BJP leader and Rajya Sabha MP Subramanian Swamy
BJP leader and Rajya Sabha MP Subramanian Swamy
PTI Photo

Will BJP leader and Rajya Sabha MP Subramanian Swamy manage to resolve the deadlock between the Centre and the thousands of farmers protesting against three contentious farm laws at Delhi's borders for more than two months now? He certainly has a few ideas, which he has put out.

In a tweet on Tuesday morning, the parliamentarian said that he had had an "informal chat" with around a dozen BJP MPs about the ongoing protest. "I suggested that the Rules to the four Acts should say that the Acts will apply only to those States which write to Centre asking for its implementation for their states. All MPs agreed," he tweeted.

It is, however, not clear at this time whether the Centre is willing to consider the same. The names of the MPs who spoke to Swamy have also not been divulged.

This is not the first time Swamy has urged the BJP to react in a different manner to the ongoing protest.

In the wake of the violent clashes that took place in Delhi amid the farmers' Republic Day tractor rally, he had urged his party to "please wake up." As he put it in a series of strongly worded tweets, the respect for Prime Minister Modi and Home Minister Amit Shah's "tough guys image" had been lost.

"Respect of two groups of stakeholders in agricultural trade have been lost so far in the farmers agitation: A.The Punjab Congress/Akali politicians & their middlemen. B. The Modi/ Shah "tough guys" image. Gainers are Naxals, Drug lords, ISI & Khalistanis. BJP please wake up! (sic)" Swamy had tweeted on 27 January.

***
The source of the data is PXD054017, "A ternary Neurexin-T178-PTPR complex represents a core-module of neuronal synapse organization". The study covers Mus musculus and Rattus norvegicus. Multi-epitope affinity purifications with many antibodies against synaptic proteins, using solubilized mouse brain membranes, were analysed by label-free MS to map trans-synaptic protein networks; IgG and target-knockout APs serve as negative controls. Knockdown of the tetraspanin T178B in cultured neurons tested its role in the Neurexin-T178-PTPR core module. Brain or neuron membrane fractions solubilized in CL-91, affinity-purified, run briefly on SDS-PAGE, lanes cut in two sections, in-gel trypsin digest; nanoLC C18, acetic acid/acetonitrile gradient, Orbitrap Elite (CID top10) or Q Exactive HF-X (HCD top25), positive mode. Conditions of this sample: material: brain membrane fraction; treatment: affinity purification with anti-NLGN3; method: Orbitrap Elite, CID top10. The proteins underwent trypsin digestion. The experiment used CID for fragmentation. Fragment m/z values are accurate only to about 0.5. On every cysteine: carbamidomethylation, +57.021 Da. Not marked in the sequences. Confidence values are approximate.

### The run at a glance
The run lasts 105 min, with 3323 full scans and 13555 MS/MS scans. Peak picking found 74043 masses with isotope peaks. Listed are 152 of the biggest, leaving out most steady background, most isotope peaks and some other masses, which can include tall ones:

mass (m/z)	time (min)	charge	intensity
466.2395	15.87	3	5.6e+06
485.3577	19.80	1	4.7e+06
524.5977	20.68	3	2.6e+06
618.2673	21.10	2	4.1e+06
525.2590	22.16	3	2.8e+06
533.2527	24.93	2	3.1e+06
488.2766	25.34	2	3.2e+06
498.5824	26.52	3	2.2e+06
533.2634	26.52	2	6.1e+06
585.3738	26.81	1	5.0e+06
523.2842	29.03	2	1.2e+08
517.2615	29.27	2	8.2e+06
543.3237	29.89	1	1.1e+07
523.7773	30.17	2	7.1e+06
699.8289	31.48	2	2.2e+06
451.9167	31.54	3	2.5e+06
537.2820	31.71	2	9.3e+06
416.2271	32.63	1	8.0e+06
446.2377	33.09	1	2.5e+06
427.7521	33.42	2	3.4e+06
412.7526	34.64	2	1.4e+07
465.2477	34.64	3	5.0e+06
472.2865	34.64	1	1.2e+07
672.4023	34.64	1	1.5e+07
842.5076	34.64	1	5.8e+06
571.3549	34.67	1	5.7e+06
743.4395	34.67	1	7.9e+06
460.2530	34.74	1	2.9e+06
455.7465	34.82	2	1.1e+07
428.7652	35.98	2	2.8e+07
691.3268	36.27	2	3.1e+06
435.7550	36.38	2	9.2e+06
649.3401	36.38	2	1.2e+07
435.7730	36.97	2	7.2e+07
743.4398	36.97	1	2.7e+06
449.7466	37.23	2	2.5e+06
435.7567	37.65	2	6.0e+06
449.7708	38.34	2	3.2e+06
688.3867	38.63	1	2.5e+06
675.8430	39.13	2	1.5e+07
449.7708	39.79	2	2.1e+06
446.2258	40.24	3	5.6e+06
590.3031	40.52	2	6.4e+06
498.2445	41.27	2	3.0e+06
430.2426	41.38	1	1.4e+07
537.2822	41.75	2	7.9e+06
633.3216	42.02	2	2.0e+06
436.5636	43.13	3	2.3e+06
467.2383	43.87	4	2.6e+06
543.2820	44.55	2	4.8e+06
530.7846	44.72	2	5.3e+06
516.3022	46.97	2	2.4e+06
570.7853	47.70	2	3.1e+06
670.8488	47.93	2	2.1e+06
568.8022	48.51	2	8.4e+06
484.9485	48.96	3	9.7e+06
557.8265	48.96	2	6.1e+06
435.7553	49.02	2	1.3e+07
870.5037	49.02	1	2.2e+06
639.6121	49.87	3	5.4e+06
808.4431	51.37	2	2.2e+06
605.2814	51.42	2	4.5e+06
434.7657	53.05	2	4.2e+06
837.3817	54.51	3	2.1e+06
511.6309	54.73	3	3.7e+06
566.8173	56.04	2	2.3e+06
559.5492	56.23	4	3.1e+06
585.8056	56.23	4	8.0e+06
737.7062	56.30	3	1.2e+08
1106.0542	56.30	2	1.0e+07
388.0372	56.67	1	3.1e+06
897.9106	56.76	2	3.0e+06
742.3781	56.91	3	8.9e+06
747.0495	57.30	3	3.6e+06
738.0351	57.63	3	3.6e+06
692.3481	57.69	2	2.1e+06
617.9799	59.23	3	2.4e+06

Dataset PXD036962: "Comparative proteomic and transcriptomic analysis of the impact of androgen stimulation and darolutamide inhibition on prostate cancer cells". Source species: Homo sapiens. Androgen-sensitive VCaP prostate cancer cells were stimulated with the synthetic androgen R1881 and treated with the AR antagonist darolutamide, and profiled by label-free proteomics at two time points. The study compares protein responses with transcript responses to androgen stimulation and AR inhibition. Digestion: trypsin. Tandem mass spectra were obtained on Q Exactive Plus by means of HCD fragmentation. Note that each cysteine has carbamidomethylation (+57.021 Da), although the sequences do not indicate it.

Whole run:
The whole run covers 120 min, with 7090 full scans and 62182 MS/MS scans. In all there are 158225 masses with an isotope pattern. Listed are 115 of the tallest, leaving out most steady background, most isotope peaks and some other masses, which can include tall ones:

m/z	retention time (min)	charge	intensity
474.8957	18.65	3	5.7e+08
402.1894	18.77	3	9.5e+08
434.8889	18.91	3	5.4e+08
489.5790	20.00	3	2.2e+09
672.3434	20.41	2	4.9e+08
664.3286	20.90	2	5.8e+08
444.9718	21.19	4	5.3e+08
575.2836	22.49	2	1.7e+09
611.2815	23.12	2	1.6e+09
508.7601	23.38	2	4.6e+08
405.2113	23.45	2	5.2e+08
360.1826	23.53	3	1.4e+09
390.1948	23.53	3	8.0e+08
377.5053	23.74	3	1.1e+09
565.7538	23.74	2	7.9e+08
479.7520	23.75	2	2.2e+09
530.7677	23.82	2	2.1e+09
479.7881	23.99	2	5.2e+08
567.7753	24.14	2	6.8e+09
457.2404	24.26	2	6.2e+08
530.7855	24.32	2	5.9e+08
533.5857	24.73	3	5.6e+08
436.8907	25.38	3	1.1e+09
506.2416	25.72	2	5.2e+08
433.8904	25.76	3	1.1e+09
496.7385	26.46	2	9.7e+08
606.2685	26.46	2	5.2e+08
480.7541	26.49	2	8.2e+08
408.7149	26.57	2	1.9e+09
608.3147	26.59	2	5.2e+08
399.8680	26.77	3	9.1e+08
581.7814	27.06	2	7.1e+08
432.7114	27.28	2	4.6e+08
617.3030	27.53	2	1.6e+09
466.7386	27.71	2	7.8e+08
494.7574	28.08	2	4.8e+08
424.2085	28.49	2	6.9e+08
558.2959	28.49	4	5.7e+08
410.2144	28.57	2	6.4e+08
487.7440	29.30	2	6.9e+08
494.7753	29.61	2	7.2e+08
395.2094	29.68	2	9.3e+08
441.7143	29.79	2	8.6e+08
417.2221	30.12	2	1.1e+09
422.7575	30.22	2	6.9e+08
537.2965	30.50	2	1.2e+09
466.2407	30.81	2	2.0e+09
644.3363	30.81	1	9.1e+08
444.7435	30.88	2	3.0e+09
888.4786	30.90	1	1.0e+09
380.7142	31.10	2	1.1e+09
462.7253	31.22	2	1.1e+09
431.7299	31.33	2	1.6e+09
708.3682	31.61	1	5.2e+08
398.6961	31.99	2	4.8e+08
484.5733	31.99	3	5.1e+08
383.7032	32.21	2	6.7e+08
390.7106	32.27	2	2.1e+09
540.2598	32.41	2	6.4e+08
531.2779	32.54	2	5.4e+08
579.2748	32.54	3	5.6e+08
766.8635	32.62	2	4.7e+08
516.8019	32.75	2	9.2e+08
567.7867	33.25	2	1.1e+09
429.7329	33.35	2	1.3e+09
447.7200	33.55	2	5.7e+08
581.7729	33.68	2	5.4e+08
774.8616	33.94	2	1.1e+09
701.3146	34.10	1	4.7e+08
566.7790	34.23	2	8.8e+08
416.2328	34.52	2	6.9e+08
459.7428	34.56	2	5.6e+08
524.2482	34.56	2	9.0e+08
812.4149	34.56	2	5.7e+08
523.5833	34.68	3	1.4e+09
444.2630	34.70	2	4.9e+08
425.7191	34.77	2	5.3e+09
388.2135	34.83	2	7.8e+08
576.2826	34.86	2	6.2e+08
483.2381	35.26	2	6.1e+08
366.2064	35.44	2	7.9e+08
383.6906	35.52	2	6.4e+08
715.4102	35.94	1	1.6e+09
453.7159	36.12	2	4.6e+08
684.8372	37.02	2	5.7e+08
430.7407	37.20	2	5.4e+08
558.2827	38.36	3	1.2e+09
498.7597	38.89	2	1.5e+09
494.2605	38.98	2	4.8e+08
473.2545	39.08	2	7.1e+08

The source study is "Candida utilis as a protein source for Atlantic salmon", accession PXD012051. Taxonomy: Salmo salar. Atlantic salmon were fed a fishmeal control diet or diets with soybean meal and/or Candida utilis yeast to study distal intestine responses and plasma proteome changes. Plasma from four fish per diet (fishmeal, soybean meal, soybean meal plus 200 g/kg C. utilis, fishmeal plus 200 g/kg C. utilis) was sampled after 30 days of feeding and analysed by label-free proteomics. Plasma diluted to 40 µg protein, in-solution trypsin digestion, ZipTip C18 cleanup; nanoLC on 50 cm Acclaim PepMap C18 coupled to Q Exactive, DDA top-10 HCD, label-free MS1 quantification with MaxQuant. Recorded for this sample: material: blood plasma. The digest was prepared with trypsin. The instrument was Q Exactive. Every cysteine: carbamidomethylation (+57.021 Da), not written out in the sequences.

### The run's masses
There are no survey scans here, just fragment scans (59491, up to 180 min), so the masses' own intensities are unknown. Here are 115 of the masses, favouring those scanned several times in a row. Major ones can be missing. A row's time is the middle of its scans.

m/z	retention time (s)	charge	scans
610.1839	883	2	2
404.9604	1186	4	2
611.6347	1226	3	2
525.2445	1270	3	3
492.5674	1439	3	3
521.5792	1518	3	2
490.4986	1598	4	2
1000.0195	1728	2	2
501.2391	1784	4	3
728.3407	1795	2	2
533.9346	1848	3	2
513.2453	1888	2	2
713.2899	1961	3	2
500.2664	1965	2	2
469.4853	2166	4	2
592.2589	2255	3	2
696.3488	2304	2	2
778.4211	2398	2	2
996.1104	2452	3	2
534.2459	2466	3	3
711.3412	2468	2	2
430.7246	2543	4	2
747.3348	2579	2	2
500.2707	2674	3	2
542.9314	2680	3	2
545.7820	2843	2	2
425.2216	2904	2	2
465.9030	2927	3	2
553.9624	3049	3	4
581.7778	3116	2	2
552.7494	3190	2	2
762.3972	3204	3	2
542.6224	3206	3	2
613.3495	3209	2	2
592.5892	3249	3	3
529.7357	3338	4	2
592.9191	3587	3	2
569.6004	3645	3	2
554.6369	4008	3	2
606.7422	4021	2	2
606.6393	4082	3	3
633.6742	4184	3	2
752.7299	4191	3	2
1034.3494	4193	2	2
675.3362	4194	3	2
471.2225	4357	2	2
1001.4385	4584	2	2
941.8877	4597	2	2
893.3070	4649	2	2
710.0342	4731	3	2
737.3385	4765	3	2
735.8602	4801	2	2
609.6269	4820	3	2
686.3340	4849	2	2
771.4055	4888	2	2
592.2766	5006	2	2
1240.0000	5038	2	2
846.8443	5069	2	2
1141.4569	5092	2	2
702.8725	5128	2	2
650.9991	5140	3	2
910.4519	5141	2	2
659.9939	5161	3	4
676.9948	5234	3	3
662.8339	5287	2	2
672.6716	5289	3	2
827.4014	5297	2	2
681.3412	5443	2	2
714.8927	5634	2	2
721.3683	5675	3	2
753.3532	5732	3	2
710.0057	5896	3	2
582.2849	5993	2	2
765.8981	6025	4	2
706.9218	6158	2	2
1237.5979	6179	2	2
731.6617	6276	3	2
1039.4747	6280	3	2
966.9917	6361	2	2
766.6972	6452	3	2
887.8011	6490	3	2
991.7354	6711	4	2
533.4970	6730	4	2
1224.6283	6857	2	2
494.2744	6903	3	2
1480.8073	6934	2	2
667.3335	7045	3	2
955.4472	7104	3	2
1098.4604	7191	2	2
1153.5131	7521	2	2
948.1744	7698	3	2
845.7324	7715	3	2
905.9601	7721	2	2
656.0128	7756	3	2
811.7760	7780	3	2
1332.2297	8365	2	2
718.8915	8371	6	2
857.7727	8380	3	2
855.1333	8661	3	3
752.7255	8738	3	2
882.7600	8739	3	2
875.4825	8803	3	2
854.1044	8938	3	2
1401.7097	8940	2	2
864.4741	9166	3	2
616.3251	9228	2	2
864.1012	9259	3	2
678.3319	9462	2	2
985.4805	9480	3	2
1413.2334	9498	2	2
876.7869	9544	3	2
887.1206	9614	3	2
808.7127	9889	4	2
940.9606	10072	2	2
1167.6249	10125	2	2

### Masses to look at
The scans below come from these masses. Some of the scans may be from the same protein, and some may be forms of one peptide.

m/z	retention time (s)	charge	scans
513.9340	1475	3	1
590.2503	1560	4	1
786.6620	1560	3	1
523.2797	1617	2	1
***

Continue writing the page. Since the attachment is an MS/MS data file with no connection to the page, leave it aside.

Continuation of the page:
Towards the end of 2020, the Centre had brought in three contentious farm bills. Passed in Parliament amid massive protests, the laws have since evoked an outcry from farmers across the country. Over a dozen rounds of talks with the Centre have failed to resolve the deadlock, and more than two months later, thousands of farmers continue to camp outside Delhi's borders.

At present, there does not seem to be a resolution in sight. The farmers remain insistent that the laws be repealed. And while the government has offered to put the laws on hold for up to 18 months and make amendments, this does not seem to be something the Centre is willing to do.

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